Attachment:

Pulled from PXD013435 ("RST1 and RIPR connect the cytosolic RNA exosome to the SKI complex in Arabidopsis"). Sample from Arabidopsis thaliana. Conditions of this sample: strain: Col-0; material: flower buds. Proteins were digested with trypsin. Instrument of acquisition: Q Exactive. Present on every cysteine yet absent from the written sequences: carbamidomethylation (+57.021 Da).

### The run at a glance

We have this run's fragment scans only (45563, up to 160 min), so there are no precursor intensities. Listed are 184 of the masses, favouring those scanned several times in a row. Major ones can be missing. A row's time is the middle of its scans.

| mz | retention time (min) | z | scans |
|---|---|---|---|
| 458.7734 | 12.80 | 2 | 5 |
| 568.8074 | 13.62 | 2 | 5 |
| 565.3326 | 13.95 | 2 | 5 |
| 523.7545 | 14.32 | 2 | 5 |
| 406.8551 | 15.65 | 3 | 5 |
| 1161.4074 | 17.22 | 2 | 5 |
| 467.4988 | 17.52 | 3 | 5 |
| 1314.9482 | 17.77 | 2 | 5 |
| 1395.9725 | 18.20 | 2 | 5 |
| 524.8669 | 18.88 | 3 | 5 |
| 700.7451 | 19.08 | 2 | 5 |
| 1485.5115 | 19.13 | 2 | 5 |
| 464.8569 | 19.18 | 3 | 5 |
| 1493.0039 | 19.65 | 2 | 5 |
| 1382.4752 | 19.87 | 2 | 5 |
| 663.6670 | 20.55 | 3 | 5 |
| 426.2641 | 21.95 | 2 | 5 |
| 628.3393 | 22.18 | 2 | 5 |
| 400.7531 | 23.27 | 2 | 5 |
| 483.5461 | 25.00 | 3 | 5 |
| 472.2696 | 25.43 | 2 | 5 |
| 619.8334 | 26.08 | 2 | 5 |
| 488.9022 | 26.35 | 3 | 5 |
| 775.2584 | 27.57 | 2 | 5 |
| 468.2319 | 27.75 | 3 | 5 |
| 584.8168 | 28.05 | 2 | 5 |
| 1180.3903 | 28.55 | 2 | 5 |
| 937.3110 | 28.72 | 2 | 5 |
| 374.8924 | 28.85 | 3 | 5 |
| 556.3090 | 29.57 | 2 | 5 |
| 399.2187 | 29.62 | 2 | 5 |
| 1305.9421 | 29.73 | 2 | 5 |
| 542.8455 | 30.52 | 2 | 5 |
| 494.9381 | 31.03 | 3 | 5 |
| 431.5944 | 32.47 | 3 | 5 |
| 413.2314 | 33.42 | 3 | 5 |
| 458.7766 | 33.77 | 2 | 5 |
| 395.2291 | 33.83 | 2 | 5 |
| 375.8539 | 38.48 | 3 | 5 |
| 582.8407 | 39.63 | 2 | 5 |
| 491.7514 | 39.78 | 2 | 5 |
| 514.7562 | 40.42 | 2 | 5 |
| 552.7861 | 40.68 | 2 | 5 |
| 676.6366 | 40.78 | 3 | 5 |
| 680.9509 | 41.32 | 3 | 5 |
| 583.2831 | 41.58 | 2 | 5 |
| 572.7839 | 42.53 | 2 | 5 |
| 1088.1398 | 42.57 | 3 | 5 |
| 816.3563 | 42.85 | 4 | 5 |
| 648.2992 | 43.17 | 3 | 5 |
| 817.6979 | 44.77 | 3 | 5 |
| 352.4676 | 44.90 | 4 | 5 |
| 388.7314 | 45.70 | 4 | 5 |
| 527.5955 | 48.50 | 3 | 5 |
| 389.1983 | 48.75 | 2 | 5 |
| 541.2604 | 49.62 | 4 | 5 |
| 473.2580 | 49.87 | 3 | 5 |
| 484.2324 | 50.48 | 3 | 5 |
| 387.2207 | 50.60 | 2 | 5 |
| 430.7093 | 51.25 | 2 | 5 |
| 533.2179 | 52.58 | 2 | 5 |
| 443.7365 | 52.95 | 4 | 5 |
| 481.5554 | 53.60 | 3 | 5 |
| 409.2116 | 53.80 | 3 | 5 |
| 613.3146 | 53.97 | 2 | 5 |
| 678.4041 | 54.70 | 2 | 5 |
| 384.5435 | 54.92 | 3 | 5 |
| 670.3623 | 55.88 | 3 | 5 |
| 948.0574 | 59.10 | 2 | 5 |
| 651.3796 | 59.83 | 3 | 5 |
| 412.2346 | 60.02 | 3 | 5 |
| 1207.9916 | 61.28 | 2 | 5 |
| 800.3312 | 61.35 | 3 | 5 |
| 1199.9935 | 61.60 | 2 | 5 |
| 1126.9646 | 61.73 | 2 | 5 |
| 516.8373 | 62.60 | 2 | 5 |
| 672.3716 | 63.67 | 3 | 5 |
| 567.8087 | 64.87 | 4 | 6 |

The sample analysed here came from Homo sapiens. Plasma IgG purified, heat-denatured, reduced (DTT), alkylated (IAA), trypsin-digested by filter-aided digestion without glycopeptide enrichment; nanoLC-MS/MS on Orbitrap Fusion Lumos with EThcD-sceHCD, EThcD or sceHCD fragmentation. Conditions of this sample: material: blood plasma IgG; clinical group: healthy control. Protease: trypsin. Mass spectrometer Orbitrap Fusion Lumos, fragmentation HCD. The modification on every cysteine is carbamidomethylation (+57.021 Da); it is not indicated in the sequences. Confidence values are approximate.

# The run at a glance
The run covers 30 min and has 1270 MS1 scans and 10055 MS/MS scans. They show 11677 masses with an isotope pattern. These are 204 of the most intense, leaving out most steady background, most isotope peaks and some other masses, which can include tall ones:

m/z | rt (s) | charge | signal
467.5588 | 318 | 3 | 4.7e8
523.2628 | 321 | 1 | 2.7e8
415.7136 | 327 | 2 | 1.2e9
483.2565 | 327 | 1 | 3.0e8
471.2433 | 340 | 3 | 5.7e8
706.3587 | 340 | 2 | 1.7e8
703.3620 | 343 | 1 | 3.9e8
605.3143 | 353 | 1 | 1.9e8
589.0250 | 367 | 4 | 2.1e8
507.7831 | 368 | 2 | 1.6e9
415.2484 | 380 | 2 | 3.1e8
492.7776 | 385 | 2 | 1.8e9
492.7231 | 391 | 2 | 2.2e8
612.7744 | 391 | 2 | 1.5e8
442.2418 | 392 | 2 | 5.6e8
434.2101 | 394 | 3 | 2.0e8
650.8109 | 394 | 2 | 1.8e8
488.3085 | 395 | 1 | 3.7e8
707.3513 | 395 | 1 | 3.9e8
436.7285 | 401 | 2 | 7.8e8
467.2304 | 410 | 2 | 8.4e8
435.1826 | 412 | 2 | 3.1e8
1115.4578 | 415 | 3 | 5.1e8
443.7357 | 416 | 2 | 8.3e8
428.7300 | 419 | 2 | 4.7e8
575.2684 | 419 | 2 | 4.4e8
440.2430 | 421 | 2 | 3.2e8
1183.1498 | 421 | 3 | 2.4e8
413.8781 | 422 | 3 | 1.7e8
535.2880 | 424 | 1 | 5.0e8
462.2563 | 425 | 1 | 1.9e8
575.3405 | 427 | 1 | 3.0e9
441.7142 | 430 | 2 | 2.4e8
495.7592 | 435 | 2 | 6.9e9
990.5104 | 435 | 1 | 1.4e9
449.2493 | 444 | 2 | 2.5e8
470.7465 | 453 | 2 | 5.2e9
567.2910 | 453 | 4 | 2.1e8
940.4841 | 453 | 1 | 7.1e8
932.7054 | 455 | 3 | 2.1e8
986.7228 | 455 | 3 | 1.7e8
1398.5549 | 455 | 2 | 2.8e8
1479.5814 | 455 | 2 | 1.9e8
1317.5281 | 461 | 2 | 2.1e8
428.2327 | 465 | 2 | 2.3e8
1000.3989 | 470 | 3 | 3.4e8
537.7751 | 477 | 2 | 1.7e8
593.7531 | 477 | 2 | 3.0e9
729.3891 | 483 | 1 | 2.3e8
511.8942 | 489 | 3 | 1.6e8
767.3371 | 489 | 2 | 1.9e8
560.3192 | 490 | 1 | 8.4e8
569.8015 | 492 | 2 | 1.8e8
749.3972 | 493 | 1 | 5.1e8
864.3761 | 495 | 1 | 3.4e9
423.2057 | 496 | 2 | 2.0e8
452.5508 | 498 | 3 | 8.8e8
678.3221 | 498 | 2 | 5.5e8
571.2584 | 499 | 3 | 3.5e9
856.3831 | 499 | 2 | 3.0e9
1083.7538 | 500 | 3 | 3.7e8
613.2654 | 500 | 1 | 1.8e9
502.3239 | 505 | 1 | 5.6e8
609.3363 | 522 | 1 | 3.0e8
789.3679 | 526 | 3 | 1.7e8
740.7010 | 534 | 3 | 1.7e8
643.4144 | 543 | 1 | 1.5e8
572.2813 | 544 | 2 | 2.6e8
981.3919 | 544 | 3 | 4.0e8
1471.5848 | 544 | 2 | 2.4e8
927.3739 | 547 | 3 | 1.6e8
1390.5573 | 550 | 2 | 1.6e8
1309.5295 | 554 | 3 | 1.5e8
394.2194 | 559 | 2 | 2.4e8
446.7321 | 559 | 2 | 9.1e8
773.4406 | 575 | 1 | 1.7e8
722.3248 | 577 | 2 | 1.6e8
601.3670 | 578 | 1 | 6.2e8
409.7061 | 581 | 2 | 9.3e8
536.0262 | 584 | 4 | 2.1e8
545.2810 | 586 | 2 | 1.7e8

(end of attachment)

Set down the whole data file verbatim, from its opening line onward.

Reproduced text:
Pulled from PXD013435 ("RST1 and RIPR connect the cytosolic RNA exosome to the SKI complex in Arabidopsis"). Sample from Arabidopsis thaliana. Conditions of this sample: strain: Col-0; material: flower buds. Proteins were digested with trypsin. Instrument of acquisition: Q Exactive. Present on every cysteine yet absent from the written sequences: carbamidomethylation (+57.021 Da).

### The run at a glance

We have this run's fragment scans only (45563, up to 160 min), so there are no precursor intensities. Listed are 184 of the masses, favouring those scanned several times in a row. Major ones can be missing. A row's time is the middle of its scans.

| mz | retention time (min) | z | scans |
|---|---|---|---|
| 458.7734 | 12.80 | 2 | 5 |
| 568.8074 | 13.62 | 2 | 5 |
| 565.3326 | 13.95 | 2 | 5 |
| 523.7545 | 14.32 | 2 | 5 |
| 406.8551 | 15.65 | 3 | 5 |
| 1161.4074 | 17.22 | 2 | 5 |
| 467.4988 | 17.52 | 3 | 5 |
| 1314.9482 | 17.77 | 2 | 5 |
| 1395.9725 | 18.20 | 2 | 5 |
| 524.8669 | 18.88 | 3 | 5 |
| 700.7451 | 19.08 | 2 | 5 |
| 1485.5115 | 19.13 | 2 | 5 |
| 464.8569 | 19.18 | 3 | 5 |
| 1493.0039 | 19.65 | 2 | 5 |
| 1382.4752 | 19.87 | 2 | 5 |
| 663.6670 | 20.55 | 3 | 5 |
| 426.2641 | 21.95 | 2 | 5 |
| 628.3393 | 22.18 | 2 | 5 |
| 400.7531 | 23.27 | 2 | 5 |
| 483.5461 | 25.00 | 3 | 5 |
| 472.2696 | 25.43 | 2 | 5 |
| 619.8334 | 26.08 | 2 | 5 |
| 488.9022 | 26.35 | 3 | 5 |
| 775.2584 | 27.57 | 2 | 5 |
| 468.2319 | 27.75 | 3 | 5 |
| 584.8168 | 28.05 | 2 | 5 |
| 1180.3903 | 28.55 | 2 | 5 |
| 937.3110 | 28.72 | 2 | 5 |
| 374.8924 | 28.85 | 3 | 5 |
| 556.3090 | 29.57 | 2 | 5 |
| 399.2187 | 29.62 | 2 | 5 |
| 1305.9421 | 29.73 | 2 | 5 |
| 542.8455 | 30.52 | 2 | 5 |
| 494.9381 | 31.03 | 3 | 5 |
| 431.5944 | 32.47 | 3 | 5 |
| 413.2314 | 33.42 | 3 | 5 |
| 458.7766 | 33.77 | 2 | 5 |
| 395.2291 | 33.83 | 2 | 5 |
| 375.8539 | 38.48 | 3 | 5 |
| 582.8407 | 39.63 | 2 | 5 |
| 491.7514 | 39.78 | 2 | 5 |
| 514.7562 | 40.42 | 2 | 5 |
| 552.7861 | 40.68 | 2 | 5 |
| 676.6366 | 40.78 | 3 | 5 |
| 680.9509 | 41.32 | 3 | 5 |
| 583.2831 | 41.58 | 2 | 5 |
| 572.7839 | 42.53 | 2 | 5 |
| 1088.1398 | 42.57 | 3 | 5 |
| 816.3563 | 42.85 | 4 | 5 |
| 648.2992 | 43.17 | 3 | 5 |
| 817.6979 | 44.77 | 3 | 5 |
| 352.4676 | 44.90 | 4 | 5 |
| 388.7314 | 45.70 | 4 | 5 |
| 527.5955 | 48.50 | 3 | 5 |
| 389.1983 | 48.75 | 2 | 5 |
| 541.2604 | 49.62 | 4 | 5 |
| 473.2580 | 49.87 | 3 | 5 |
| 484.2324 | 50.48 | 3 | 5 |
| 387.2207 | 50.60 | 2 | 5 |
| 430.7093 | 51.25 | 2 | 5 |
| 533.2179 | 52.58 | 2 | 5 |
| 443.7365 | 52.95 | 4 | 5 |
| 481.5554 | 53.60 | 3 | 5 |
| 409.2116 | 53.80 | 3 | 5 |
| 613.3146 | 53.97 | 2 | 5 |
| 678.4041 | 54.70 | 2 | 5 |
| 384.5435 | 54.92 | 3 | 5 |
| 670.3623 | 55.88 | 3 | 5 |
| 948.0574 | 59.10 | 2 | 5 |
| 651.3796 | 59.83 | 3 | 5 |
| 412.2346 | 60.02 | 3 | 5 |
| 1207.9916 | 61.28 | 2 | 5 |
| 800.3312 | 61.35 | 3 | 5 |
| 1199.9935 | 61.60 | 2 | 5 |
| 1126.9646 | 61.73 | 2 | 5 |
| 516.8373 | 62.60 | 2 | 5 |
| 672.3716 | 63.67 | 3 | 5 |
| 567.8087 | 64.87 | 4 | 6 |

The sample analysed here came from Homo sapiens. Plasma IgG purified, heat-denatured, reduced (DTT), alkylated (IAA), trypsin-digested by filter-aided digestion without glycopeptide enrichment; nanoLC-MS/MS on Orbitrap Fusion Lumos with EThcD-sceHCD, EThcD or sceHCD fragmentation. Conditions of this sample: material: blood plasma IgG; clinical group: healthy control. Protease: trypsin. Mass spectrometer Orbitrap Fusion Lumos, fragmentation HCD. The modification on every cysteine is carbamidomethylation (+57.021 Da); it is not indicated in the sequences. Confidence values are approximate.

# The run at a glance
The run covers 30 min and has 1270 MS1 scans and 10055 MS/MS scans. They show 11677 masses with an isotope pattern. These are 204 of the most intense, leaving out most steady background, most isotope peaks and some other masses, which can include tall ones:

m/z | rt (s) | charge | signal
467.5588 | 318 | 3 | 4.7e8
523.2628 | 321 | 1 | 2.7e8
415.7136 | 327 | 2 | 1.2e9
483.2565 | 327 | 1 | 3.0e8
471.2433 | 340 | 3 | 5.7e8
706.3587 | 340 | 2 | 1.7e8
703.3620 | 343 | 1 | 3.9e8
605.3143 | 353 | 1 | 1.9e8
589.0250 | 367 | 4 | 2.1e8
507.7831 | 368 | 2 | 1.6e9
415.2484 | 380 | 2 | 3.1e8
492.7776 | 385 | 2 | 1.8e9
492.7231 | 391 | 2 | 2.2e8
612.7744 | 391 | 2 | 1.5e8
442.2418 | 392 | 2 | 5.6e8
434.2101 | 394 | 3 | 2.0e8
650.8109 | 394 | 2 | 1.8e8
488.3085 | 395 | 1 | 3.7e8
707.3513 | 395 | 1 | 3.9e8
436.7285 | 401 | 2 | 7.8e8
467.2304 | 410 | 2 | 8.4e8
435.1826 | 412 | 2 | 3.1e8
1115.4578 | 415 | 3 | 5.1e8
443.7357 | 416 | 2 | 8.3e8
428.7300 | 419 | 2 | 4.7e8
575.2684 | 419 | 2 | 4.4e8
440.2430 | 421 | 2 | 3.2e8
1183.1498 | 421 | 3 | 2.4e8
413.8781 | 422 | 3 | 1.7e8
535.2880 | 424 | 1 | 5.0e8
462.2563 | 425 | 1 | 1.9e8
575.3405 | 427 | 1 | 3.0e9
441.7142 | 430 | 2 | 2.4e8
495.7592 | 435 | 2 | 6.9e9
990.5104 | 435 | 1 | 1.4e9
449.2493 | 444 | 2 | 2.5e8
470.7465 | 453 | 2 | 5.2e9
567.2910 | 453 | 4 | 2.1e8
940.4841 | 453 | 1 | 7.1e8
932.7054 | 455 | 3 | 2.1e8
986.7228 | 455 | 3 | 1.7e8
1398.5549 | 455 | 2 | 2.8e8
1479.5814 | 455 | 2 | 1.9e8
1317.5281 | 461 | 2 | 2.1e8
428.2327 | 465 | 2 | 2.3e8
1000.3989 | 470 | 3 | 3.4e8
537.7751 | 477 | 2 | 1.7e8
593.7531 | 477 | 2 | 3.0e9
729.3891 | 483 | 1 | 2.3e8
511.8942 | 489 | 3 | 1.6e8
767.3371 | 489 | 2 | 1.9e8
560.3192 | 490 | 1 | 8.4e8
569.8015 | 492 | 2 | 1.8e8
749.3972 | 493 | 1 | 5.1e8
864.3761 | 495 | 1 | 3.4e9
423.2057 | 496 | 2 | 2.0e8
452.5508 | 498 | 3 | 8.8e8
678.3221 | 498 | 2 | 5.5e8
571.2584 | 499 | 3 | 3.5e9
856.3831 | 499 | 2 | 3.0e9
1083.7538 | 500 | 3 | 3.7e8
613.2654 | 500 | 1 | 1.8e9
502.3239 | 505 | 1 | 5.6e8
609.3363 | 522 | 1 | 3.0e8
789.3679 | 526 | 3 | 1.7e8
740.7010 | 534 | 3 | 1.7e8
643.4144 | 543 | 1 | 1.5e8
572.2813 | 544 | 2 | 2.6e8
981.3919 | 544 | 3 | 4.0e8
1471.5848 | 544 | 2 | 2.4e8
927.3739 | 547 | 3 | 1.6e8
1390.5573 | 550 | 2 | 1.6e8
1309.5295 | 554 | 3 | 1.5e8
394.2194 | 559 | 2 | 2.4e8
446.7321 | 559 | 2 | 9.1e8
773.4406 | 575 | 1 | 1.7e8
722.3248 | 577 | 2 | 1.6e8
601.3670 | 578 | 1 | 6.2e8
409.7061 | 581 | 2 | 9.3e8
536.0262 | 584 | 4 | 2.1e8
545.2810 | 586 | 2 | 1.7e8